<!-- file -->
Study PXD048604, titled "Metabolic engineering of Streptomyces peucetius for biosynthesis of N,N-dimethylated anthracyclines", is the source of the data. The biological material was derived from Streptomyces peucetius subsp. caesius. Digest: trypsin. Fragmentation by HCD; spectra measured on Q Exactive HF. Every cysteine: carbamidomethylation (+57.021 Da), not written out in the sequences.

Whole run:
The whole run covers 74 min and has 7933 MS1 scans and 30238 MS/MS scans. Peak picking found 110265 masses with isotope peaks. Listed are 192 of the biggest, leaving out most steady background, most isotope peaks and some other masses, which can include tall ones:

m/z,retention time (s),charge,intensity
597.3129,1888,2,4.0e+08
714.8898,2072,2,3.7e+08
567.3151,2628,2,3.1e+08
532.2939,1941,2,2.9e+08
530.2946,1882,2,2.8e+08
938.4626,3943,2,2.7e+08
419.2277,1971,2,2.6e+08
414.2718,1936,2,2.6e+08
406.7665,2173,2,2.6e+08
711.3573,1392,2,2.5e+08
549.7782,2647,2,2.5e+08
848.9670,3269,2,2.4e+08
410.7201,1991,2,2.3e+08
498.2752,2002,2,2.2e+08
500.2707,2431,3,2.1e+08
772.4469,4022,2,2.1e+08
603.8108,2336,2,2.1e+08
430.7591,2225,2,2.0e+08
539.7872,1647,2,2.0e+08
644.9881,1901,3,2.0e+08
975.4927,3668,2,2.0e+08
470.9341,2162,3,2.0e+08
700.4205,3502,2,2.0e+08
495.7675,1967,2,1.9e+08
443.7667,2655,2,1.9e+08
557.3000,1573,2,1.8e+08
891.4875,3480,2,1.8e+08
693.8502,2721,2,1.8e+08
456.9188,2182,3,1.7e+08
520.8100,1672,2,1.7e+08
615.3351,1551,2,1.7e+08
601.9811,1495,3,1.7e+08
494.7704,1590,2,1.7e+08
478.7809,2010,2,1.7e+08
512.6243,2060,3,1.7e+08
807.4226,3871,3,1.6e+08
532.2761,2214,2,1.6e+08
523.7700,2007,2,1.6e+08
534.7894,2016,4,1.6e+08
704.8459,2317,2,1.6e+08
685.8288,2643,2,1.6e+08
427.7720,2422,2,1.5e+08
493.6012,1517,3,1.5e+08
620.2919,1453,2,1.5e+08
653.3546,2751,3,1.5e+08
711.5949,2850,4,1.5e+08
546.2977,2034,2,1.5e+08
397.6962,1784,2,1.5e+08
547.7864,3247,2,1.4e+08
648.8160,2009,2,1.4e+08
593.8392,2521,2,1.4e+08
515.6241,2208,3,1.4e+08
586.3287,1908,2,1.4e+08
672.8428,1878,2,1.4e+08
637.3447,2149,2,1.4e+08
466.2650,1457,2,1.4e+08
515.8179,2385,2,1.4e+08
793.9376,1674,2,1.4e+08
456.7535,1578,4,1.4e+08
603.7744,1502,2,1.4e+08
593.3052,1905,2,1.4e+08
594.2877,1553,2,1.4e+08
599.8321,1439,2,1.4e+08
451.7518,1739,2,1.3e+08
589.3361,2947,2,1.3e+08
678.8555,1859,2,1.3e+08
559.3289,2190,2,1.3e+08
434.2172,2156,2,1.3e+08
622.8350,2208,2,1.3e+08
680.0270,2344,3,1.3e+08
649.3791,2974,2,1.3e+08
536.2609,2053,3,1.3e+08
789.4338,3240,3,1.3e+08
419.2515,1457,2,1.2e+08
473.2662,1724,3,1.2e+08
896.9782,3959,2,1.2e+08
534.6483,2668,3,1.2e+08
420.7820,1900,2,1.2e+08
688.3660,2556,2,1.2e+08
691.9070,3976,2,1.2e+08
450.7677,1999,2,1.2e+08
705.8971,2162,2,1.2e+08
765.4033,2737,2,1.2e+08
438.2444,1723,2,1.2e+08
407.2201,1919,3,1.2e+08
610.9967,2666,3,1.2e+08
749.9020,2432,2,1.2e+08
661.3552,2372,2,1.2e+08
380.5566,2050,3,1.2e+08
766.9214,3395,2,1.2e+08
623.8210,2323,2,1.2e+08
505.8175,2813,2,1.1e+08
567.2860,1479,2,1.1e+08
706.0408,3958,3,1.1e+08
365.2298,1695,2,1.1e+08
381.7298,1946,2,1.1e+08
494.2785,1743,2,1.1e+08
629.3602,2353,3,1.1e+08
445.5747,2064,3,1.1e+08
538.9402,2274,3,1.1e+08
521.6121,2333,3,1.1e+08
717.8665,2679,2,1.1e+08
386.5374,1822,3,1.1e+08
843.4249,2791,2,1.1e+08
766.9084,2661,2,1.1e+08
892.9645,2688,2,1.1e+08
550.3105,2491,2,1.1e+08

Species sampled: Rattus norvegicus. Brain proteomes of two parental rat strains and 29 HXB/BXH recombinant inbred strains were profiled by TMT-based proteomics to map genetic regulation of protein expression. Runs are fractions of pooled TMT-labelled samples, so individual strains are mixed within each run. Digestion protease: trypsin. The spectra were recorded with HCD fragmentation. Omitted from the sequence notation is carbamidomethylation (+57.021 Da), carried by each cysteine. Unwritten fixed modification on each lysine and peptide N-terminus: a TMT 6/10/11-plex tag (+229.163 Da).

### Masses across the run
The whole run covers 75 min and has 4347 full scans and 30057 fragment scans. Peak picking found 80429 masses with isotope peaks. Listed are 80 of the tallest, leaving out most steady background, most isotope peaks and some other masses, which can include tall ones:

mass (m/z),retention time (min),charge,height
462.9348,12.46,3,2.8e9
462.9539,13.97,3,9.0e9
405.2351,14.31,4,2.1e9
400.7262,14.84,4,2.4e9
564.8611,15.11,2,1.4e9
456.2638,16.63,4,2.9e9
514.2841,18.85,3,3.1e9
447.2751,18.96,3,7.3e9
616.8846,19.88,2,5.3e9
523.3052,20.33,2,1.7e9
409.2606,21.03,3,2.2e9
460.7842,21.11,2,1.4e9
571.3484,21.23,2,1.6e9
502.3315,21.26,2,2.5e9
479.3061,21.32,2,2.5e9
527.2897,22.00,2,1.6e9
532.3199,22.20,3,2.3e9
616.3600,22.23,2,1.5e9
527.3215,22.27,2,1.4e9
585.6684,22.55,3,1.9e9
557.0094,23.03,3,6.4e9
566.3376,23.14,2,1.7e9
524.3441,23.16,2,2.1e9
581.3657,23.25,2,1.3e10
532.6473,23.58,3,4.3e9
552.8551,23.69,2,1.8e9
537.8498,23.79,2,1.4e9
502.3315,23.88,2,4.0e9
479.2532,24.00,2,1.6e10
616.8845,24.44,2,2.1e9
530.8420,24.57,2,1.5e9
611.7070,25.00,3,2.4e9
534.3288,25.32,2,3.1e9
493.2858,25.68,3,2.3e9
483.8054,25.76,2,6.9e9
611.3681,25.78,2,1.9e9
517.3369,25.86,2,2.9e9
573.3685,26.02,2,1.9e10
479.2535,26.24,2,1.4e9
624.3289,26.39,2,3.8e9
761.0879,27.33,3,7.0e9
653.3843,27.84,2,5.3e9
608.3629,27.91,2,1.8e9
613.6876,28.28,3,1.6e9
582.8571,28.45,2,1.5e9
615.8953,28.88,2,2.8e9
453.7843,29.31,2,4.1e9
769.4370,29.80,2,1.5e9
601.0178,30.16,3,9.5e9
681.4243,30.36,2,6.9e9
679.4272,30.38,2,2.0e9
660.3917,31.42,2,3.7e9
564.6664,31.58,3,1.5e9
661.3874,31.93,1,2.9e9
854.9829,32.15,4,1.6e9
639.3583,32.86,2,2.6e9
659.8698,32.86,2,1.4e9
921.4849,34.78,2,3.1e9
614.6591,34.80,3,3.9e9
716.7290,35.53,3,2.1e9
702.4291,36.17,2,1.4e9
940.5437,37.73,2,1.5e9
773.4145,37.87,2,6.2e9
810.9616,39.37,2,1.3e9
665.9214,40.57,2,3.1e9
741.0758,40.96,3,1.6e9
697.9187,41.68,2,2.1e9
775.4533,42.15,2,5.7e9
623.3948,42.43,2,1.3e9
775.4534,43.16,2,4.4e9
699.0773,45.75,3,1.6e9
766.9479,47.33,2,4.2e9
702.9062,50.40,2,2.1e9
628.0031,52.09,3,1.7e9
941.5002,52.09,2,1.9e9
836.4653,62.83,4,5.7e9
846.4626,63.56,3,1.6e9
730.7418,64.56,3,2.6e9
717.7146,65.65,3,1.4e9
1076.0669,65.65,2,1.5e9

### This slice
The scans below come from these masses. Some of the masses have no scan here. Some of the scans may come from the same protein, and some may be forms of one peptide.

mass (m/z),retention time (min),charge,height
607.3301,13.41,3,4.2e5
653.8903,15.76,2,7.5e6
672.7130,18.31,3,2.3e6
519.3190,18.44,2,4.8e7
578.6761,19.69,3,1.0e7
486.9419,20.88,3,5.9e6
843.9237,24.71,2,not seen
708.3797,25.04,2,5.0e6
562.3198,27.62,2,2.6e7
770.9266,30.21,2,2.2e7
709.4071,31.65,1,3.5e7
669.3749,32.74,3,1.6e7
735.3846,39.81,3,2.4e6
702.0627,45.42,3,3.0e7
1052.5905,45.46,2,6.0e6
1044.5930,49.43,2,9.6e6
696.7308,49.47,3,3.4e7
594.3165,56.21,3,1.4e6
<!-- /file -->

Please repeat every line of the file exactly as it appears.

Study PXD048604, titled "Metabolic engineering of Streptomyces peucetius for biosynthesis of N,N-dimethylated anthracyclines", is the source of the data. The biological material was derived from Streptomyces peucetius subsp. caesius. Digest: trypsin. Fragmentation by HCD; spectra measured on Q Exactive HF. Every cysteine: carbamidomethylation (+57.021 Da), not written out in the sequences.

Whole run:
The whole run covers 74 min and has 7933 MS1 scans and 30238 MS/MS scans. Peak picking found 110265 masses with isotope peaks. Listed are 192 of the biggest, leaving out most steady background, most isotope peaks and some other masses, which can include tall ones:

m/z,retention time (s),charge,intensity
597.3129,1888,2,4.0e+08
714.8898,2072,2,3.7e+08
567.3151,2628,2,3.1e+08
532.2939,1941,2,2.9e+08
530.2946,1882,2,2.8e+08
938.4626,3943,2,2.7e+08
419.2277,1971,2,2.6e+08
414.2718,1936,2,2.6e+08
406.7665,2173,2,2.6e+08
711.3573,1392,2,2.5e+08
549.7782,2647,2,2.5e+08
848.9670,3269,2,2.4e+08
410.7201,1991,2,2.3e+08
498.2752,2002,2,2.2e+08
500.2707,2431,3,2.1e+08
772.4469,4022,2,2.1e+08
603.8108,2336,2,2.1e+08
430.7591,2225,2,2.0e+08
539.7872,1647,2,2.0e+08
644.9881,1901,3,2.0e+08
975.4927,3668,2,2.0e+08
470.9341,2162,3,2.0e+08
700.4205,3502,2,2.0e+08
495.7675,1967,2,1.9e+08
443.7667,2655,2,1.9e+08
557.3000,1573,2,1.8e+08
891.4875,3480,2,1.8e+08
693.8502,2721,2,1.8e+08
456.9188,2182,3,1.7e+08
520.8100,1672,2,1.7e+08
615.3351,1551,2,1.7e+08
601.9811,1495,3,1.7e+08
494.7704,1590,2,1.7e+08
478.7809,2010,2,1.7e+08
512.6243,2060,3,1.7e+08
807.4226,3871,3,1.6e+08
532.2761,2214,2,1.6e+08
523.7700,2007,2,1.6e+08
534.7894,2016,4,1.6e+08
704.8459,2317,2,1.6e+08
685.8288,2643,2,1.6e+08
427.7720,2422,2,1.5e+08
493.6012,1517,3,1.5e+08
620.2919,1453,2,1.5e+08
653.3546,2751,3,1.5e+08
711.5949,2850,4,1.5e+08
546.2977,2034,2,1.5e+08
397.6962,1784,2,1.5e+08
547.7864,3247,2,1.4e+08
648.8160,2009,2,1.4e+08
593.8392,2521,2,1.4e+08
515.6241,2208,3,1.4e+08
586.3287,1908,2,1.4e+08
672.8428,1878,2,1.4e+08
637.3447,2149,2,1.4e+08
466.2650,1457,2,1.4e+08
515.8179,2385,2,1.4e+08
793.9376,1674,2,1.4e+08
456.7535,1578,4,1.4e+08
603.7744,1502,2,1.4e+08
593.3052,1905,2,1.4e+08
594.2877,1553,2,1.4e+08
599.8321,1439,2,1.4e+08
451.7518,1739,2,1.3e+08
589.3361,2947,2,1.3e+08
678.8555,1859,2,1.3e+08
559.3289,2190,2,1.3e+08
434.2172,2156,2,1.3e+08
622.8350,2208,2,1.3e+08
680.0270,2344,3,1.3e+08
649.3791,2974,2,1.3e+08
536.2609,2053,3,1.3e+08
789.4338,3240,3,1.3e+08
419.2515,1457,2,1.2e+08
473.2662,1724,3,1.2e+08
896.9782,3959,2,1.2e+08
534.6483,2668,3,1.2e+08
420.7820,1900,2,1.2e+08
688.3660,2556,2,1.2e+08
691.9070,3976,2,1.2e+08
450.7677,1999,2,1.2e+08
705.8971,2162,2,1.2e+08
765.4033,2737,2,1.2e+08
438.2444,1723,2,1.2e+08
407.2201,1919,3,1.2e+08
610.9967,2666,3,1.2e+08
749.9020,2432,2,1.2e+08
661.3552,2372,2,1.2e+08
380.5566,2050,3,1.2e+08
766.9214,3395,2,1.2e+08
623.8210,2323,2,1.2e+08
505.8175,2813,2,1.1e+08
567.2860,1479,2,1.1e+08
706.0408,3958,3,1.1e+08
365.2298,1695,2,1.1e+08
381.7298,1946,2,1.1e+08
494.2785,1743,2,1.1e+08
629.3602,2353,3,1.1e+08
445.5747,2064,3,1.1e+08
538.9402,2274,3,1.1e+08
521.6121,2333,3,1.1e+08
717.8665,2679,2,1.1e+08
386.5374,1822,3,1.1e+08
843.4249,2791,2,1.1e+08
766.9084,2661,2,1.1e+08
892.9645,2688,2,1.1e+08
550.3105,2491,2,1.1e+08

Species sampled: Rattus norvegicus. Brain proteomes of two parental rat strains and 29 HXB/BXH recombinant inbred strains were profiled by TMT-based proteomics to map genetic regulation of protein expression. Runs are fractions of pooled TMT-labelled samples, so individual strains are mixed within each run. Digestion protease: trypsin. The spectra were recorded with HCD fragmentation. Omitted from the sequence notation is carbamidomethylation (+57.021 Da), carried by each cysteine. Unwritten fixed modification on each lysine and peptide N-terminus: a TMT 6/10/11-plex tag (+229.163 Da).

### Masses across the run
The whole run covers 75 min and has 4347 full scans and 30057 fragment scans. Peak picking found 80429 masses with isotope peaks. Listed are 80 of the tallest, leaving out most steady background, most isotope peaks and some other masses, which can include tall ones:

mass (m/z),retention time (min),charge,height
462.9348,12.46,3,2.8e9
462.9539,13.97,3,9.0e9
405.2351,14.31,4,2.1e9
400.7262,14.84,4,2.4e9
564.8611,15.11,2,1.4e9
456.2638,16.63,4,2.9e9
514.2841,18.85,3,3.1e9
447.2751,18.96,3,7.3e9
616.8846,19.88,2,5.3e9
523.3052,20.33,2,1.7e9
409.2606,21.03,3,2.2e9
460.7842,21.11,2,1.4e9
571.3484,21.23,2,1.6e9
502.3315,21.26,2,2.5e9
479.3061,21.32,2,2.5e9
527.2897,22.00,2,1.6e9
532.3199,22.20,3,2.3e9
616.3600,22.23,2,1.5e9
527.3215,22.27,2,1.4e9
585.6684,22.55,3,1.9e9
557.0094,23.03,3,6.4e9
566.3376,23.14,2,1.7e9
524.3441,23.16,2,2.1e9
581.3657,23.25,2,1.3e10
532.6473,23.58,3,4.3e9
552.8551,23.69,2,1.8e9
537.8498,23.79,2,1.4e9
502.3315,23.88,2,4.0e9
479.2532,24.00,2,1.6e10
616.8845,24.44,2,2.1e9
530.8420,24.57,2,1.5e9
611.7070,25.00,3,2.4e9
534.3288,25.32,2,3.1e9
493.2858,25.68,3,2.3e9
483.8054,25.76,2,6.9e9
611.3681,25.78,2,1.9e9
517.3369,25.86,2,2.9e9
573.3685,26.02,2,1.9e10
479.2535,26.24,2,1.4e9
624.3289,26.39,2,3.8e9
761.0879,27.33,3,7.0e9
653.3843,27.84,2,5.3e9
608.3629,27.91,2,1.8e9
613.6876,28.28,3,1.6e9
582.8571,28.45,2,1.5e9
615.8953,28.88,2,2.8e9
453.7843,29.31,2,4.1e9
769.4370,29.80,2,1.5e9
601.0178,30.16,3,9.5e9
681.4243,30.36,2,6.9e9
679.4272,30.38,2,2.0e9
660.3917,31.42,2,3.7e9
564.6664,31.58,3,1.5e9
661.3874,31.93,1,2.9e9
854.9829,32.15,4,1.6e9
639.3583,32.86,2,2.6e9
659.8698,32.86,2,1.4e9
921.4849,34.78,2,3.1e9
614.6591,34.80,3,3.9e9
716.7290,35.53,3,2.1e9
702.4291,36.17,2,1.4e9
940.5437,37.73,2,1.5e9
773.4145,37.87,2,6.2e9
810.9616,39.37,2,1.3e9
665.9214,40.57,2,3.1e9
741.0758,40.96,3,1.6e9
697.9187,41.68,2,2.1e9
775.4533,42.15,2,5.7e9
623.3948,42.43,2,1.3e9
775.4534,43.16,2,4.4e9
699.0773,45.75,3,1.6e9
766.9479,47.33,2,4.2e9
702.9062,50.40,2,2.1e9
628.0031,52.09,3,1.7e9
941.5002,52.09,2,1.9e9
836.4653,62.83,4,5.7e9
846.4626,63.56,3,1.6e9
730.7418,64.56,3,2.6e9
717.7146,65.65,3,1.4e9
1076.0669,65.65,2,1.5e9

### This slice
The scans below come from these masses. Some of the masses have no scan here. Some of the scans may come from the same protein, and some may be forms of one peptide.

mass (m/z),retention time (min),charge,height
607.3301,13.41,3,4.2e5
653.8903,15.76,2,7.5e6
672.7130,18.31,3,2.3e6
519.3190,18.44,2,4.8e7
578.6761,19.69,3,1.0e7
486.9419,20.88,3,5.9e6
843.9237,24.71,2,not seen
708.3797,25.04,2,5.0e6
562.3198,27.62,2,2.6e7
770.9266,30.21,2,2.2e7
709.4071,31.65,1,3.5e7
669.3749,32.74,3,1.6e7
735.3846,39.81,3,2.4e6
702.0627,45.42,3,3.0e7
1052.5905,45.46,2,6.0e6
1044.5930,49.43,2,9.6e6
696.7308,49.47,3,3.4e7
594.3165,56.21,3,1.4e6